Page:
Help for Unanswered Prayers

unanswered-prayers-1-728At some point in their lives, most Christians will wonder why it is that some prayers are answered and others seem to be ignored. Philip Yancey’s book, Prayer: Does It Make Any Difference, has a chapter called “Unanswered Prayer: Living with the Mystery.” He begins by considering the reasons that a prayer might not get a positive response:

Some, but not all, unanswered prayers trace back to a fault in the one who prays. Some, but not all, trace back to God’s mystifying respect for human freedom and refusal to coerce. Some, but not all, trace back to dark powers contending against God’s rule. Some, but not all, trace back to a planet marred with disease, violence, and the potential for tragic accident. How, then, can we make sense of any single experience of unanswered prayer?

We may never know why God says “yes” to some and “no” to others, but when I don’t get the response I want, I take comfort in realizing that I’m not alone.

After all,

  • Moses pled with God to enter the Promised Land, but his request was denied.
  • King David prayed for his infant son not to die, but he did.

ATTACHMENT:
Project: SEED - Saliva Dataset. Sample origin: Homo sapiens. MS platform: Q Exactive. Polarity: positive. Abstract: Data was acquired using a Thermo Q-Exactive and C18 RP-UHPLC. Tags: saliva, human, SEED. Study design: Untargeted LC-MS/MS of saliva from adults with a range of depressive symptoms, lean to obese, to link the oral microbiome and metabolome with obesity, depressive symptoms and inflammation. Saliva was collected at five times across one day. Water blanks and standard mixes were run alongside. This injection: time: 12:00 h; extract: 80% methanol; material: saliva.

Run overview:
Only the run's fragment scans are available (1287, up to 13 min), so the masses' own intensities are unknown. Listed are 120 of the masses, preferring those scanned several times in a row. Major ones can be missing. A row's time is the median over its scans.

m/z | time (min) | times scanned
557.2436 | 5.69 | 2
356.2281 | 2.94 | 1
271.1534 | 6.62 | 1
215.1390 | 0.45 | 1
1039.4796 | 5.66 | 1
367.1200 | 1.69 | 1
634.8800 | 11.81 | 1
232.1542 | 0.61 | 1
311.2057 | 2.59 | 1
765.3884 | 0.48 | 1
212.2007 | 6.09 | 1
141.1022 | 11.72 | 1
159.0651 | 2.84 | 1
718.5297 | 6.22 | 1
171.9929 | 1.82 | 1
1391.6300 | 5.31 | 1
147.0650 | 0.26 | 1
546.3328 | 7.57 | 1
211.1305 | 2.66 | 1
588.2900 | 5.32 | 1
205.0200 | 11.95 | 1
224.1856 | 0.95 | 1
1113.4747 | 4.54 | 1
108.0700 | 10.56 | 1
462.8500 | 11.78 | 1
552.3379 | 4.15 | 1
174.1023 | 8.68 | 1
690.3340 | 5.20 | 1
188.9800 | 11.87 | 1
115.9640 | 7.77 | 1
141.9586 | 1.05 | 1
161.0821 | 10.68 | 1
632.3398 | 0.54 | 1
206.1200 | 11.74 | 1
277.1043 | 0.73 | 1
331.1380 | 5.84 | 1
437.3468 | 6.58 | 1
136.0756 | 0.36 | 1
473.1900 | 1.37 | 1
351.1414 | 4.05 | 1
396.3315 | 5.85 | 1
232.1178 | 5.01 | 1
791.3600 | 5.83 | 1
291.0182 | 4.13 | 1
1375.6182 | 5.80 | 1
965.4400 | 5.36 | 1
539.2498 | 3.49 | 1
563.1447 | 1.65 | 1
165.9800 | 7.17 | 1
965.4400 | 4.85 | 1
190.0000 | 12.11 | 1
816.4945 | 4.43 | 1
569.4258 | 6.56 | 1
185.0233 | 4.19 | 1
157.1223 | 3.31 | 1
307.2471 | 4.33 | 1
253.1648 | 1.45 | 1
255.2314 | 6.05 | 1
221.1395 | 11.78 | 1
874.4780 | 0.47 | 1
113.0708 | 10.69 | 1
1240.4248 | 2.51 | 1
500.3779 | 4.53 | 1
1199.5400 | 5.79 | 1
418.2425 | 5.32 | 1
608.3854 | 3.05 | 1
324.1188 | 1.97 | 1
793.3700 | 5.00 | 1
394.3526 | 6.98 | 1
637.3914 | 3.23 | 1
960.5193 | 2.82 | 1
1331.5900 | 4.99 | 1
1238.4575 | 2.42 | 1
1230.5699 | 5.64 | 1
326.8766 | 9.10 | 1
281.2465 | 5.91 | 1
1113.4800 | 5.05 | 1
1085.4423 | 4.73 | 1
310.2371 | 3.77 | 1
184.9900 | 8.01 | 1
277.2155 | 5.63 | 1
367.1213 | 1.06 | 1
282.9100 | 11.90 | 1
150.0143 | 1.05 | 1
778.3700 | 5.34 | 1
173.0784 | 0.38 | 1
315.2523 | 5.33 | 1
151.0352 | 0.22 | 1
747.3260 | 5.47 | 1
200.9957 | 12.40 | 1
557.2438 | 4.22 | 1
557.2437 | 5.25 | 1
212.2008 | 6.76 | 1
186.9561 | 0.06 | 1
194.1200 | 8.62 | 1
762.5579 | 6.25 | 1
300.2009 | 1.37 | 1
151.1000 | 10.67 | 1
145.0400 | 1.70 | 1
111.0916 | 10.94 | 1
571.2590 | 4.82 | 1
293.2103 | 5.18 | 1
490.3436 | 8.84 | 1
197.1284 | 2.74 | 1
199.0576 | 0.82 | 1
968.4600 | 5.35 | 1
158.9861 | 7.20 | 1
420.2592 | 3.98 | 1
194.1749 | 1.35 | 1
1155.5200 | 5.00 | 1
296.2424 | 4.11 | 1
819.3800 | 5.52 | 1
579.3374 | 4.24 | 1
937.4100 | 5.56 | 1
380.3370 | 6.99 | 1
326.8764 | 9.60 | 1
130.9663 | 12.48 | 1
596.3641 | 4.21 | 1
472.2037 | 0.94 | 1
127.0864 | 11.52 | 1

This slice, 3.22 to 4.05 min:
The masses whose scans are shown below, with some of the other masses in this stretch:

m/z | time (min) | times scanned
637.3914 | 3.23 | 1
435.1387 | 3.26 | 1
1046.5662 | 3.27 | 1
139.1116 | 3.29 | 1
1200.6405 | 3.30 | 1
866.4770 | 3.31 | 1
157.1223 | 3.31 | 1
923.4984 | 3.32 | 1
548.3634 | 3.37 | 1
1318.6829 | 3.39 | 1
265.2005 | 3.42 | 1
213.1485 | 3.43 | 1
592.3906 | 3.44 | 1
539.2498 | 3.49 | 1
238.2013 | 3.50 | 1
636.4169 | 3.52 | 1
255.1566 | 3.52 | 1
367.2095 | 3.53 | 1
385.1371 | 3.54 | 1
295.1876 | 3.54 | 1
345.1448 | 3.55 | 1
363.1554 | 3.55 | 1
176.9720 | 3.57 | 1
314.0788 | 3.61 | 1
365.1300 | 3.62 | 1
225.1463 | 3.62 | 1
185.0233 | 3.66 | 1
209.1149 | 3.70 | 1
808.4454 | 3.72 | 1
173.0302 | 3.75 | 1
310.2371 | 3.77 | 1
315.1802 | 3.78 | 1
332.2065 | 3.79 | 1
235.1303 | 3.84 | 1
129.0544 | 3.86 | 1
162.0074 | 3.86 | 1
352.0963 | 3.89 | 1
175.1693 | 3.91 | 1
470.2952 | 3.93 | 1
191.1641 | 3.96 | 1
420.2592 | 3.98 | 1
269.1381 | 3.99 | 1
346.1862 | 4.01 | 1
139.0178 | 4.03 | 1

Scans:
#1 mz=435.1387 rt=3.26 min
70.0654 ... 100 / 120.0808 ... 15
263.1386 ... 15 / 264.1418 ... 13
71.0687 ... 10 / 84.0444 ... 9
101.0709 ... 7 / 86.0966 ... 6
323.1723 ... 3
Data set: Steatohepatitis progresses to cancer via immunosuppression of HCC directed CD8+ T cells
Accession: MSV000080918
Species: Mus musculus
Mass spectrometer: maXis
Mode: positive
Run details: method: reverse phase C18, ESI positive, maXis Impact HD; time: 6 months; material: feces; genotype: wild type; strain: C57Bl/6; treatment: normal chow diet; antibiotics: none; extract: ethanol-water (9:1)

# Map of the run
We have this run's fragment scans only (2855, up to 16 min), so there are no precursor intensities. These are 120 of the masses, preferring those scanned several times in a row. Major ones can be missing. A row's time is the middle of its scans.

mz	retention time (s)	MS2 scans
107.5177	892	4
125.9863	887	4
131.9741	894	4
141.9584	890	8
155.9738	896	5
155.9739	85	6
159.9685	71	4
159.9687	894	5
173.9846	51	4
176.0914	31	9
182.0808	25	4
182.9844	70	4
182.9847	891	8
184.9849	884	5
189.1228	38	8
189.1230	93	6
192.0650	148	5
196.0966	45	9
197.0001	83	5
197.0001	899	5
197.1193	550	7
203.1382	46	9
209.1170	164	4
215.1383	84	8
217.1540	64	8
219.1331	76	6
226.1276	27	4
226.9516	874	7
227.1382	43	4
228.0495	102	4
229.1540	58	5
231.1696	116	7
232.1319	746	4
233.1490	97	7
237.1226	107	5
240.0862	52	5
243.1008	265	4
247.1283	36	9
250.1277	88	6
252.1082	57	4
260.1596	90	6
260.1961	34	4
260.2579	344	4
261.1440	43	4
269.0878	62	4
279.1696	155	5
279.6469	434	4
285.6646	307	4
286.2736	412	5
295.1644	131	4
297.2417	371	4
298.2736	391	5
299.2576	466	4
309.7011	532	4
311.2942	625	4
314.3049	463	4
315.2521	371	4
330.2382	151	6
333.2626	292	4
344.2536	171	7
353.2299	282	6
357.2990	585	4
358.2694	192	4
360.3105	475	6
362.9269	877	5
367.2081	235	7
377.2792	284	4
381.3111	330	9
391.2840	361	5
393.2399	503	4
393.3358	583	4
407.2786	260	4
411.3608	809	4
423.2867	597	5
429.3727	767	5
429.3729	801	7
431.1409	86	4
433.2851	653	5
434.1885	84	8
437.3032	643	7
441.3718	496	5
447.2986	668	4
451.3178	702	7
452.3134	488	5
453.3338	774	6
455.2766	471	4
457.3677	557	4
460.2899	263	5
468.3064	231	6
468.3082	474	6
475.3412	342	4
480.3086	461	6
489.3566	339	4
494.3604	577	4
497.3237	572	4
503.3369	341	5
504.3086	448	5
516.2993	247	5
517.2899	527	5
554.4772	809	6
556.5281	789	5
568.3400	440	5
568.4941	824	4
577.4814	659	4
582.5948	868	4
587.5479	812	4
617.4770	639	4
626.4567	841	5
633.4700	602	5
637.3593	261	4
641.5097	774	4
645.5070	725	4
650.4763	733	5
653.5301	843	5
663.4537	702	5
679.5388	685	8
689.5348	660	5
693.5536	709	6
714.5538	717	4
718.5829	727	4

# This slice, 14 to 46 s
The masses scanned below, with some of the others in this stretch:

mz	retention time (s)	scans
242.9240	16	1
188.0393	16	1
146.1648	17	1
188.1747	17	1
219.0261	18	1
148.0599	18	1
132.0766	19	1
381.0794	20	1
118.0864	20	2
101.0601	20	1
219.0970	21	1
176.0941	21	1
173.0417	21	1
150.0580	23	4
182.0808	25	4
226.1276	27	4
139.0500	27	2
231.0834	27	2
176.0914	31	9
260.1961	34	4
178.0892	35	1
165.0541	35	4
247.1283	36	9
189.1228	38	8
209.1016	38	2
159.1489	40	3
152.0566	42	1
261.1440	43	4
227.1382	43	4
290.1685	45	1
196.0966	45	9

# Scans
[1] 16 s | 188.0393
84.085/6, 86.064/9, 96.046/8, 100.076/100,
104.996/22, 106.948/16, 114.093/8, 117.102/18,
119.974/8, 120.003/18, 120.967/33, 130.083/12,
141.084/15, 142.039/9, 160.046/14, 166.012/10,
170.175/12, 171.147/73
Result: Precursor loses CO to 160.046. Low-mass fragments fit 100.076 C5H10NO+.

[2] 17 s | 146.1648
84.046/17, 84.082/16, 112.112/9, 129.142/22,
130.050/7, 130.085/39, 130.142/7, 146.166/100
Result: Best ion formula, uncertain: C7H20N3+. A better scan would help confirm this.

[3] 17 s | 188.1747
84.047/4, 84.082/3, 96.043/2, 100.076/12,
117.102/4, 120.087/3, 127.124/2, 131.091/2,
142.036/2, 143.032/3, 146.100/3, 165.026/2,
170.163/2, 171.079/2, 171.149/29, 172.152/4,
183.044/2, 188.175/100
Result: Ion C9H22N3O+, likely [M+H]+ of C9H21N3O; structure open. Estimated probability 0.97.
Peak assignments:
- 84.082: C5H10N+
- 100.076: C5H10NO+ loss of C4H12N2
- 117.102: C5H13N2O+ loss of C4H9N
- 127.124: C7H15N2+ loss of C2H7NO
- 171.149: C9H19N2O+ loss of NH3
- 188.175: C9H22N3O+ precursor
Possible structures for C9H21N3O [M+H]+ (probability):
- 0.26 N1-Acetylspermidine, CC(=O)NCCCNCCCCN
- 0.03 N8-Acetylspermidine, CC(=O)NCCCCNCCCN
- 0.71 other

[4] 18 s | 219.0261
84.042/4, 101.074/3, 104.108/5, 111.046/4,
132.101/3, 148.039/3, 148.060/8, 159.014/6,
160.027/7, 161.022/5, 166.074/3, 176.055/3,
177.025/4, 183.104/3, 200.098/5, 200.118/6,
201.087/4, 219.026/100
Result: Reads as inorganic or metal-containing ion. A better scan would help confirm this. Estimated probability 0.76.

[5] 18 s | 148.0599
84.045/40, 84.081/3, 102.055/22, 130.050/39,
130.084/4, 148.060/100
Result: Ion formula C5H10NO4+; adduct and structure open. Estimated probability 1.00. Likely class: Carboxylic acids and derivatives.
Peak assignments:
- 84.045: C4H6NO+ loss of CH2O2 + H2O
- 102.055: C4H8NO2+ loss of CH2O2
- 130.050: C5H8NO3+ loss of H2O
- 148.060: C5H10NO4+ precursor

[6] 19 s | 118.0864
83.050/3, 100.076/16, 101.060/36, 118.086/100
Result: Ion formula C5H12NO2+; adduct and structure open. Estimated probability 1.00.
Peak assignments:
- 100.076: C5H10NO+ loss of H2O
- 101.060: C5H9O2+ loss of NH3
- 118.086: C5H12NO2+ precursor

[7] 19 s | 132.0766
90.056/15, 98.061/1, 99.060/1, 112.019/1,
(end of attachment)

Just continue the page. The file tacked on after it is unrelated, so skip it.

• Moses, Job, Jonah, and Elijah all prayed that they would die. Fortunately for us, God said no.
  • Habbakuk prayed for deliverance from the Babylonians.
  • Jeremiah prayed for Jerusalem not to be destroyed.
  • Paul prayed three times for the removal of the “thorn” in his flesh.
  • Jesus prayed that the cup would pass.

I know that it doesn’t feel good when we don’t get what we want, but we have to realize that God is God and we are not. John Baillie wrote that we should use our unanswered prayers and our pains as catalysts for something better. He learned to pray this way:

Let me use disappointment as material for patience.
Let me use success as material for thankfulness.
Let me use trouble as material for perseverance.
Let me use danger as material for courage.
Let me use reproach as material for long suffering.
Let me use praise as material for humility.
Let me use pleasures as material for temperance.
Let me use pain as material for endurance.

May we learn to trust that even when God says “no” – he is still good!